Heart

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The heart is the driving force of the Cardiovascular System and is found in the human body in the left of the centre (between the lungs). The heart is found between level T5-T9 which is a description of the location of the heart in relation to the levels of the vertebrae[1]. The heart's function is to pump oxygenated blood around the body through arteries and to accept deoxygenated blood through the veins. These two processes are separated into the heart's left and right-hand side respectively[2] which are subdivided into four chambers[3]. Temporal dispersion of recovery of excitability, measured as the range of local refractory period durations at numerous sites on the atrial and ventricular surfaces, was found to be a direct function of the basic cycle length except at very rapid driving frequencies[4].The Upper chambers are known as the Atria, and the lower chambers are called ventricles[5]. The wall separating the ventricles is known as the ventricular septum[6]. The heart is essentially a muscle, known as the cardiac muscle. The ventricles have a thick muscular wall in comparison the atria. However, the left side is thicker than the right side because the left ventricle is required to send the blood all around the body (systemic circulation) rather than just to the lungs which is what the right ventricle does (pulmonary circulation). The left ventricle requires a greater force, so hence more muscle is required to provide this[7]

The ventricles are the bottom two chambers of the heart with the atria being the top two chambers of the heart. The left atrium is located on the left posterior side[8]. Its main roles are to act as a holding chamber for blood returning from the lungs as well as to act as a pump to transport blood to other areas of the heart. The right atrium is located on the top right-hand side next to the superior vena cava. Its primary function is to allow deoxygenated blood to enter via the inferior and superior vena cava. The right side of the heart then pumps this deoxygenated blood from the heart to the lungs via the pulmonary artery where it then circulates back to the heart through the pulmonary veins, carrying oxygenated blood. Deoxygenated blood enters the right atrium through the inferior and superior vena cava[9].

The heartbeat is initiated by a bundle of nerves called the SA node, this is located in the right atrium of the heart. The SA node sends out electrical impulses which travel the walls of the atria, causing it to contract, pushing the atrioventricular valves open with the pressure of blood, and allowing blood to travel into the ventricles[10]. As the arteries contract, electrical impulses from the SA node continue to travel to the atrioventricular node (AV node), which is another relay point[11]. The AV node is located in the wall between the left and right atria, and here, there is a 0.1 second delay before the electrical impulse travels further to the apex of the heart[12]. This delay ensures that all the blood is emptied out of the atria and into the ventricles for effective ventricular contraction to be carried out[13]. The electrical impulses travel from the AV node to the atrioventricular bundle, which splits into two branches called bundle branches[14]. From here, the electrical impulses move down the apex through bundle branches and up the ventricular walls through Purkinje fibres[15]. These impulses cause the ventricles to contract, pushing blood out from the ventricles, through the pulmonary valves and into the aorta, before bringing it to the rest of the body[16].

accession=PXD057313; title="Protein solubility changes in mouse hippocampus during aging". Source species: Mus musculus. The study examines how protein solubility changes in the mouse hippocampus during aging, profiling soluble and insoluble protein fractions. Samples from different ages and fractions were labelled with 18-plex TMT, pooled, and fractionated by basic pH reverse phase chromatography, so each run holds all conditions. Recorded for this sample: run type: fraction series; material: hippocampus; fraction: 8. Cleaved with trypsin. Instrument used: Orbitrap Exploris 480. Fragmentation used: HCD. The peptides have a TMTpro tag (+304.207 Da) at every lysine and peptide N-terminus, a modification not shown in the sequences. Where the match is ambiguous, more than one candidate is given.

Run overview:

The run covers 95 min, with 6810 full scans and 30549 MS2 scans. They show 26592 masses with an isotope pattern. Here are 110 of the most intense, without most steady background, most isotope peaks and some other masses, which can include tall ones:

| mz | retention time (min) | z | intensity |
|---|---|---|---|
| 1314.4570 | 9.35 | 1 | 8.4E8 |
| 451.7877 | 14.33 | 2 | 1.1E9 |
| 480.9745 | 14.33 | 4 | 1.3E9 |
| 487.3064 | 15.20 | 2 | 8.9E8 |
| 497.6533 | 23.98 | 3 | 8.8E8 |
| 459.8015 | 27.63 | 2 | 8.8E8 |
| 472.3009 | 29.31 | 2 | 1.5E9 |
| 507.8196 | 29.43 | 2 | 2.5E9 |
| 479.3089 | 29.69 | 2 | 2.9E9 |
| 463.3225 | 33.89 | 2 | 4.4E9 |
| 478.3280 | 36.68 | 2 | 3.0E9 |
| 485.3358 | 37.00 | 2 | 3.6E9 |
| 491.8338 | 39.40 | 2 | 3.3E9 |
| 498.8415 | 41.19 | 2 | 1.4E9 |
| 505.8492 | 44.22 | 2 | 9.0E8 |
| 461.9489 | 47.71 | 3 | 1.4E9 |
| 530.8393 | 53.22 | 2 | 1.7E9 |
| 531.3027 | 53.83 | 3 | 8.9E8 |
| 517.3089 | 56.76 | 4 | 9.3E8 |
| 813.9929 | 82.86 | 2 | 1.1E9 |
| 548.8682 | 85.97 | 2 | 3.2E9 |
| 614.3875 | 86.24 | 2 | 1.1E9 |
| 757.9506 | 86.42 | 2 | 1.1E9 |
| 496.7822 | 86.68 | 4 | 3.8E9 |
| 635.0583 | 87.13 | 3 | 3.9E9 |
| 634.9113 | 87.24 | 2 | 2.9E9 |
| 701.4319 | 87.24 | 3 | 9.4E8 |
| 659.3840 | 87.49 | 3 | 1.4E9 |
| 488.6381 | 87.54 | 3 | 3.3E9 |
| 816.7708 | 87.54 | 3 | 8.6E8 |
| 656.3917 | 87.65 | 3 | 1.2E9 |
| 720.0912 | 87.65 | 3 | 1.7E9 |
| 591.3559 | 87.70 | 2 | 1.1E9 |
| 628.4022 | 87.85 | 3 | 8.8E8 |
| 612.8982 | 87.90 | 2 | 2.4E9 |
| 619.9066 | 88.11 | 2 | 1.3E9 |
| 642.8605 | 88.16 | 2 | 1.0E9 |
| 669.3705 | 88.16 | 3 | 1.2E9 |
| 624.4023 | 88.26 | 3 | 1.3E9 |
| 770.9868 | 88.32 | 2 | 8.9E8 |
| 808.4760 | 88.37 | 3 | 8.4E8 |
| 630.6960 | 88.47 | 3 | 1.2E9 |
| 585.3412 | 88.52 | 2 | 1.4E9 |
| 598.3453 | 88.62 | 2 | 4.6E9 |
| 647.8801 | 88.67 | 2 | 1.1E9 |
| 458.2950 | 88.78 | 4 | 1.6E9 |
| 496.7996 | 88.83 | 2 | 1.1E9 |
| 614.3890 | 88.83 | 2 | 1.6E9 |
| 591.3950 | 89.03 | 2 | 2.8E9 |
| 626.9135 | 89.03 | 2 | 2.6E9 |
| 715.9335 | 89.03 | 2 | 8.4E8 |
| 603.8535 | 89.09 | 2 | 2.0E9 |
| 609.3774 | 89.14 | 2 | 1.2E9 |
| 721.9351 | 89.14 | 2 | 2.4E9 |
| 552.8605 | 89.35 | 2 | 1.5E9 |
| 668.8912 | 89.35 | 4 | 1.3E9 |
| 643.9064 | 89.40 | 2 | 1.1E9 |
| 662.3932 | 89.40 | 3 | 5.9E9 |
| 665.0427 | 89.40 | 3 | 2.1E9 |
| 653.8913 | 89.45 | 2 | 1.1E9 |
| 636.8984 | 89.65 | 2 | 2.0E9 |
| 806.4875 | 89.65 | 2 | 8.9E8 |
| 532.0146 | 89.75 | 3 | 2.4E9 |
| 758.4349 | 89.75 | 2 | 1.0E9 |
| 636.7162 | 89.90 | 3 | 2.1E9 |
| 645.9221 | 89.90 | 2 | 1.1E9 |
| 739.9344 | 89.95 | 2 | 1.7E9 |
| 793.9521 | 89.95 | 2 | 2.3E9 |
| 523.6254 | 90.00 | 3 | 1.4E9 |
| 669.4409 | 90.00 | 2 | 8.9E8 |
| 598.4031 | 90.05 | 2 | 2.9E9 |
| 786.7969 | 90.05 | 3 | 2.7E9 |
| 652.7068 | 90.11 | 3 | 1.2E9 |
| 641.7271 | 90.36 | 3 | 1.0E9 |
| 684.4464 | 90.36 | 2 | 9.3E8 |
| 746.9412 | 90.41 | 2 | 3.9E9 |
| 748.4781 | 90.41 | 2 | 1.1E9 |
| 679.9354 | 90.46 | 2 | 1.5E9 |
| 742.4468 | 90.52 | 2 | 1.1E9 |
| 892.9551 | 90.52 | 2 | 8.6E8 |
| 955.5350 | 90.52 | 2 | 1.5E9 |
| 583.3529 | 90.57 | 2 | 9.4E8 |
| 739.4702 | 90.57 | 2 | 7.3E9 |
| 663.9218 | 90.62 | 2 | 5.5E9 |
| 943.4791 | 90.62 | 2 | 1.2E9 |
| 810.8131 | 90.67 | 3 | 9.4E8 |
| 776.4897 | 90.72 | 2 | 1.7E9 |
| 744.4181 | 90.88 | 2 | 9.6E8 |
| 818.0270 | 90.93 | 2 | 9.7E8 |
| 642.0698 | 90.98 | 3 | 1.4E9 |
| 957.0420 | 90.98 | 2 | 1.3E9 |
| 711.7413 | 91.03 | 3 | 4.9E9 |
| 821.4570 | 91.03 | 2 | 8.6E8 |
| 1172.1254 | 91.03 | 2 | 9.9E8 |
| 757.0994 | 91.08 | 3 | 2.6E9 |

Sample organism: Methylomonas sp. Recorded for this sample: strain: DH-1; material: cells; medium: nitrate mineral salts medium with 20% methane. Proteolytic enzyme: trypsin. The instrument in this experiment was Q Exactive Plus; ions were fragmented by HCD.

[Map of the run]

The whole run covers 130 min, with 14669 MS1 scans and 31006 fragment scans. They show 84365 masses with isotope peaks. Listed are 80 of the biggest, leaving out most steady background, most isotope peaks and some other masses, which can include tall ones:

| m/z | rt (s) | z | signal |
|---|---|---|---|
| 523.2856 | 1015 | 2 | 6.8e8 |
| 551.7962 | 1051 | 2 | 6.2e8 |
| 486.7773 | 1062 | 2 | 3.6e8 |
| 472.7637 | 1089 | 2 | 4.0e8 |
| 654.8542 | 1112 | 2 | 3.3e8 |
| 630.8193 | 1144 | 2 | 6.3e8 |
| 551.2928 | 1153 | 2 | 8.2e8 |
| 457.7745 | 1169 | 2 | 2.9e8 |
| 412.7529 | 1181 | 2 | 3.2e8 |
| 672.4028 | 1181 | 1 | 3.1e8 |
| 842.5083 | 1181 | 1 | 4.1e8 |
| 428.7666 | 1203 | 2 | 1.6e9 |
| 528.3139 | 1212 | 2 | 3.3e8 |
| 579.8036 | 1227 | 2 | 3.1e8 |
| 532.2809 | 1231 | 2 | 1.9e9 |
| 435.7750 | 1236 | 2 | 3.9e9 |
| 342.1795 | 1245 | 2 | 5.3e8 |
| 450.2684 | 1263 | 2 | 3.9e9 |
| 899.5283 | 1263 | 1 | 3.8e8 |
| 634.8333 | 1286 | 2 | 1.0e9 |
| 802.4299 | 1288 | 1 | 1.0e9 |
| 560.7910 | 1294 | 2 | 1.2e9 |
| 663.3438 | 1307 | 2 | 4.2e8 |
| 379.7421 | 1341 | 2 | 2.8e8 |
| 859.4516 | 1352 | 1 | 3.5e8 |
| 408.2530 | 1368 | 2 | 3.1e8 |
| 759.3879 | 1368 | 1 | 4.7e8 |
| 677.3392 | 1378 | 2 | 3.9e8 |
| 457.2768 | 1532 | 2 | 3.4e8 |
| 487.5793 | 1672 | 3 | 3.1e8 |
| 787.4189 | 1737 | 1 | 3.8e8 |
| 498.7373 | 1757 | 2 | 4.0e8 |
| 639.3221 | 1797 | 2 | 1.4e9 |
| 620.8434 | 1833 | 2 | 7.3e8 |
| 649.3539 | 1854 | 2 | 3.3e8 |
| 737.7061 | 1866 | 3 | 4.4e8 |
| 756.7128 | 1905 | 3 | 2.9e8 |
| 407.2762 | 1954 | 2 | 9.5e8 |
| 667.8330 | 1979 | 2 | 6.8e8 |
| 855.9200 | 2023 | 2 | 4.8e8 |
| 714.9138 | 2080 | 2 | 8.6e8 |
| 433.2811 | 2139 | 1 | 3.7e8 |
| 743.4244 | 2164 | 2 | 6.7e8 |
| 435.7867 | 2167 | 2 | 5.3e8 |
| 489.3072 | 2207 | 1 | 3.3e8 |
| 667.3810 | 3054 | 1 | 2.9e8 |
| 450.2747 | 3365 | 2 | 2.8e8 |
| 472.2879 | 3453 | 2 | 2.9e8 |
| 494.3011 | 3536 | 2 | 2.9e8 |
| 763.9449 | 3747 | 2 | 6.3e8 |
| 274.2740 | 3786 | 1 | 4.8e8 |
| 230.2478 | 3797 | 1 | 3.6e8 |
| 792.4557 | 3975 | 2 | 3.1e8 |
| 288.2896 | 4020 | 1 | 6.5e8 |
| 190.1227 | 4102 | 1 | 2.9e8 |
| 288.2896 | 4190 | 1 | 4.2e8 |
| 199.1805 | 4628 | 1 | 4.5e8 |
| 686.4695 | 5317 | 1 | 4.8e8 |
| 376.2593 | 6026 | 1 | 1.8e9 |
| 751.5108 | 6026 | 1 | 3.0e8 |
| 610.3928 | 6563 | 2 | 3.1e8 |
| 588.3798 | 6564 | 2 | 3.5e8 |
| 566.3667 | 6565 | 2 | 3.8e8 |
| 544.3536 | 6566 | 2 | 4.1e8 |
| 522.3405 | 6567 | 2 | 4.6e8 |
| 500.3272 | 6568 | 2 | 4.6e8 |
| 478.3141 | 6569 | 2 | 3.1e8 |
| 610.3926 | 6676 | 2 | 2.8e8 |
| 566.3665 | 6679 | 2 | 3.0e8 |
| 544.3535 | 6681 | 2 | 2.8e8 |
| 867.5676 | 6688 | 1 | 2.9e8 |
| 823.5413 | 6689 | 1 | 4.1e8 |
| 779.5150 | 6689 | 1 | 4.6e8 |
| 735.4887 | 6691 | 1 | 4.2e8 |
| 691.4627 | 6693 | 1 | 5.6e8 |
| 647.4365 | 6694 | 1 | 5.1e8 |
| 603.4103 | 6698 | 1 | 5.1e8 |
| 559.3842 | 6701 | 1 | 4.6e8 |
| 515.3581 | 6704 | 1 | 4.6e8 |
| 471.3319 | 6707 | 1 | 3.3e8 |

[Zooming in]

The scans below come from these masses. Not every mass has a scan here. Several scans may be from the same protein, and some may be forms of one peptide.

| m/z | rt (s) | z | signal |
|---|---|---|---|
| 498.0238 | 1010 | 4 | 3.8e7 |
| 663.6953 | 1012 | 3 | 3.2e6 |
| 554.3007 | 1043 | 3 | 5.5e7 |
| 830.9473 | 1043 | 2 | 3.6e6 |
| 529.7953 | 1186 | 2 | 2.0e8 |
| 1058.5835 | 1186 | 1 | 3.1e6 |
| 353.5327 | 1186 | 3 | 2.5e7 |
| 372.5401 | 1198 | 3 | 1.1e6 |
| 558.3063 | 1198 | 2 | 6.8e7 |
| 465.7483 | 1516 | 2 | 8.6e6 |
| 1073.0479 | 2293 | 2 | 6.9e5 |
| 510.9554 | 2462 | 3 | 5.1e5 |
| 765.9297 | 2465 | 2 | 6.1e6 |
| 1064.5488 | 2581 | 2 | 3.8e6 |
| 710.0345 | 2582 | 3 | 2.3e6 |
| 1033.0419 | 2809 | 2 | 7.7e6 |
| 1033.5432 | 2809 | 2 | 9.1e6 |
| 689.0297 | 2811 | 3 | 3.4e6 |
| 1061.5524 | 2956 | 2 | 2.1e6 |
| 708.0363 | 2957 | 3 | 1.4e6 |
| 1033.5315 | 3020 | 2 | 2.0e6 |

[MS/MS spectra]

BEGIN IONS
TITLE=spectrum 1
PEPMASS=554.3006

For the heart to function properly it should be healthy. A healthy heart will circulate blood throughout the body at the right pace providing sufficiently to all parts of the body. This vital organ is unable to perform this necessary function if weakened by disease or injury[17].

References

  1. https://web.duke.edu/anatomy/Lab03/Lab4_preLab.html
  2. Parker S. (2007) The Human Body Book, 1st edition, London: Dorling Kindersley Limited.
  3. http://www.gknmhospital.org/ctvs/hevaldis.html
  4. Han et al. Temporal Dispersion Of Recovery Of Excitability In Atrium And Ventricle As A Function Of Heart Rate'. American Heart Journal 71.4 (1966): 481-487
  5. http://inspirations786.wordpress.com/2011/11/15/four-chambers-of-heart-islamic-polygamy-of-up-to-four-wives-and-miracle-of-allah/
  6. http://www.gknmhospital.org/ctvs/hevaldis.html
  7. http://www.nhlbi.nih.gov/health/health-topics/topics/hhw/anatomy
  8. http://www.healthline.com/human-body-maps/left-atrium
  9. http://www.healthline.com/human-body-maps/right-atrium
  10. Rakesh K.p (2014).Electrical System of the Heart.[1]
  11. Reece, J. B., Urry, L. A., Cain, M. L., Wasserman, S. A., Minorsky, P. V. and Jackson, R. B.. Campbell Biology. 10th Edition, Boston: Pearson. 2014
  12. Reece, J. B., Urry, L. A., Cain, M. L., Wasserman, S. A., Minorsky, P. V. and Jackson, R. B.. Campbell Biology. 10th Edition, Boston: Pearson. 2014
  13. Reece, J. B., Urry, L. A., Cain, M. L., Wasserman, S. A., Minorsky, P. V. and Jackson, R. B.. Campbell Biology. 10th Edition, Boston: Pearson. 2014
  14. Reece, J. B., Urry, L. A., Cain, M. L., Wasserman, S. A., Minorsky, P. V. and Jackson, R. B.. Campbell Biology. 10th Edition, Boston: Pearson. 2014
  15. Reece, J. B., Urry, L. A., Cain, M. L., Wasserman, S. A., Minorsky, P. V. and Jackson, R. B.. Campbell Biology. 10th Edition, Boston: Pearson. 2014
  16. Reece, J. B., Urry, L. A., Cain, M. L., Wasserman, S. A., Minorsky, P. V. and Jackson, R. B.. Campbell Biology. 10th Edition, Boston: Pearson. 2014
  17. http://www.nhlbi.nih.gov/health/health-topics/topics/hhw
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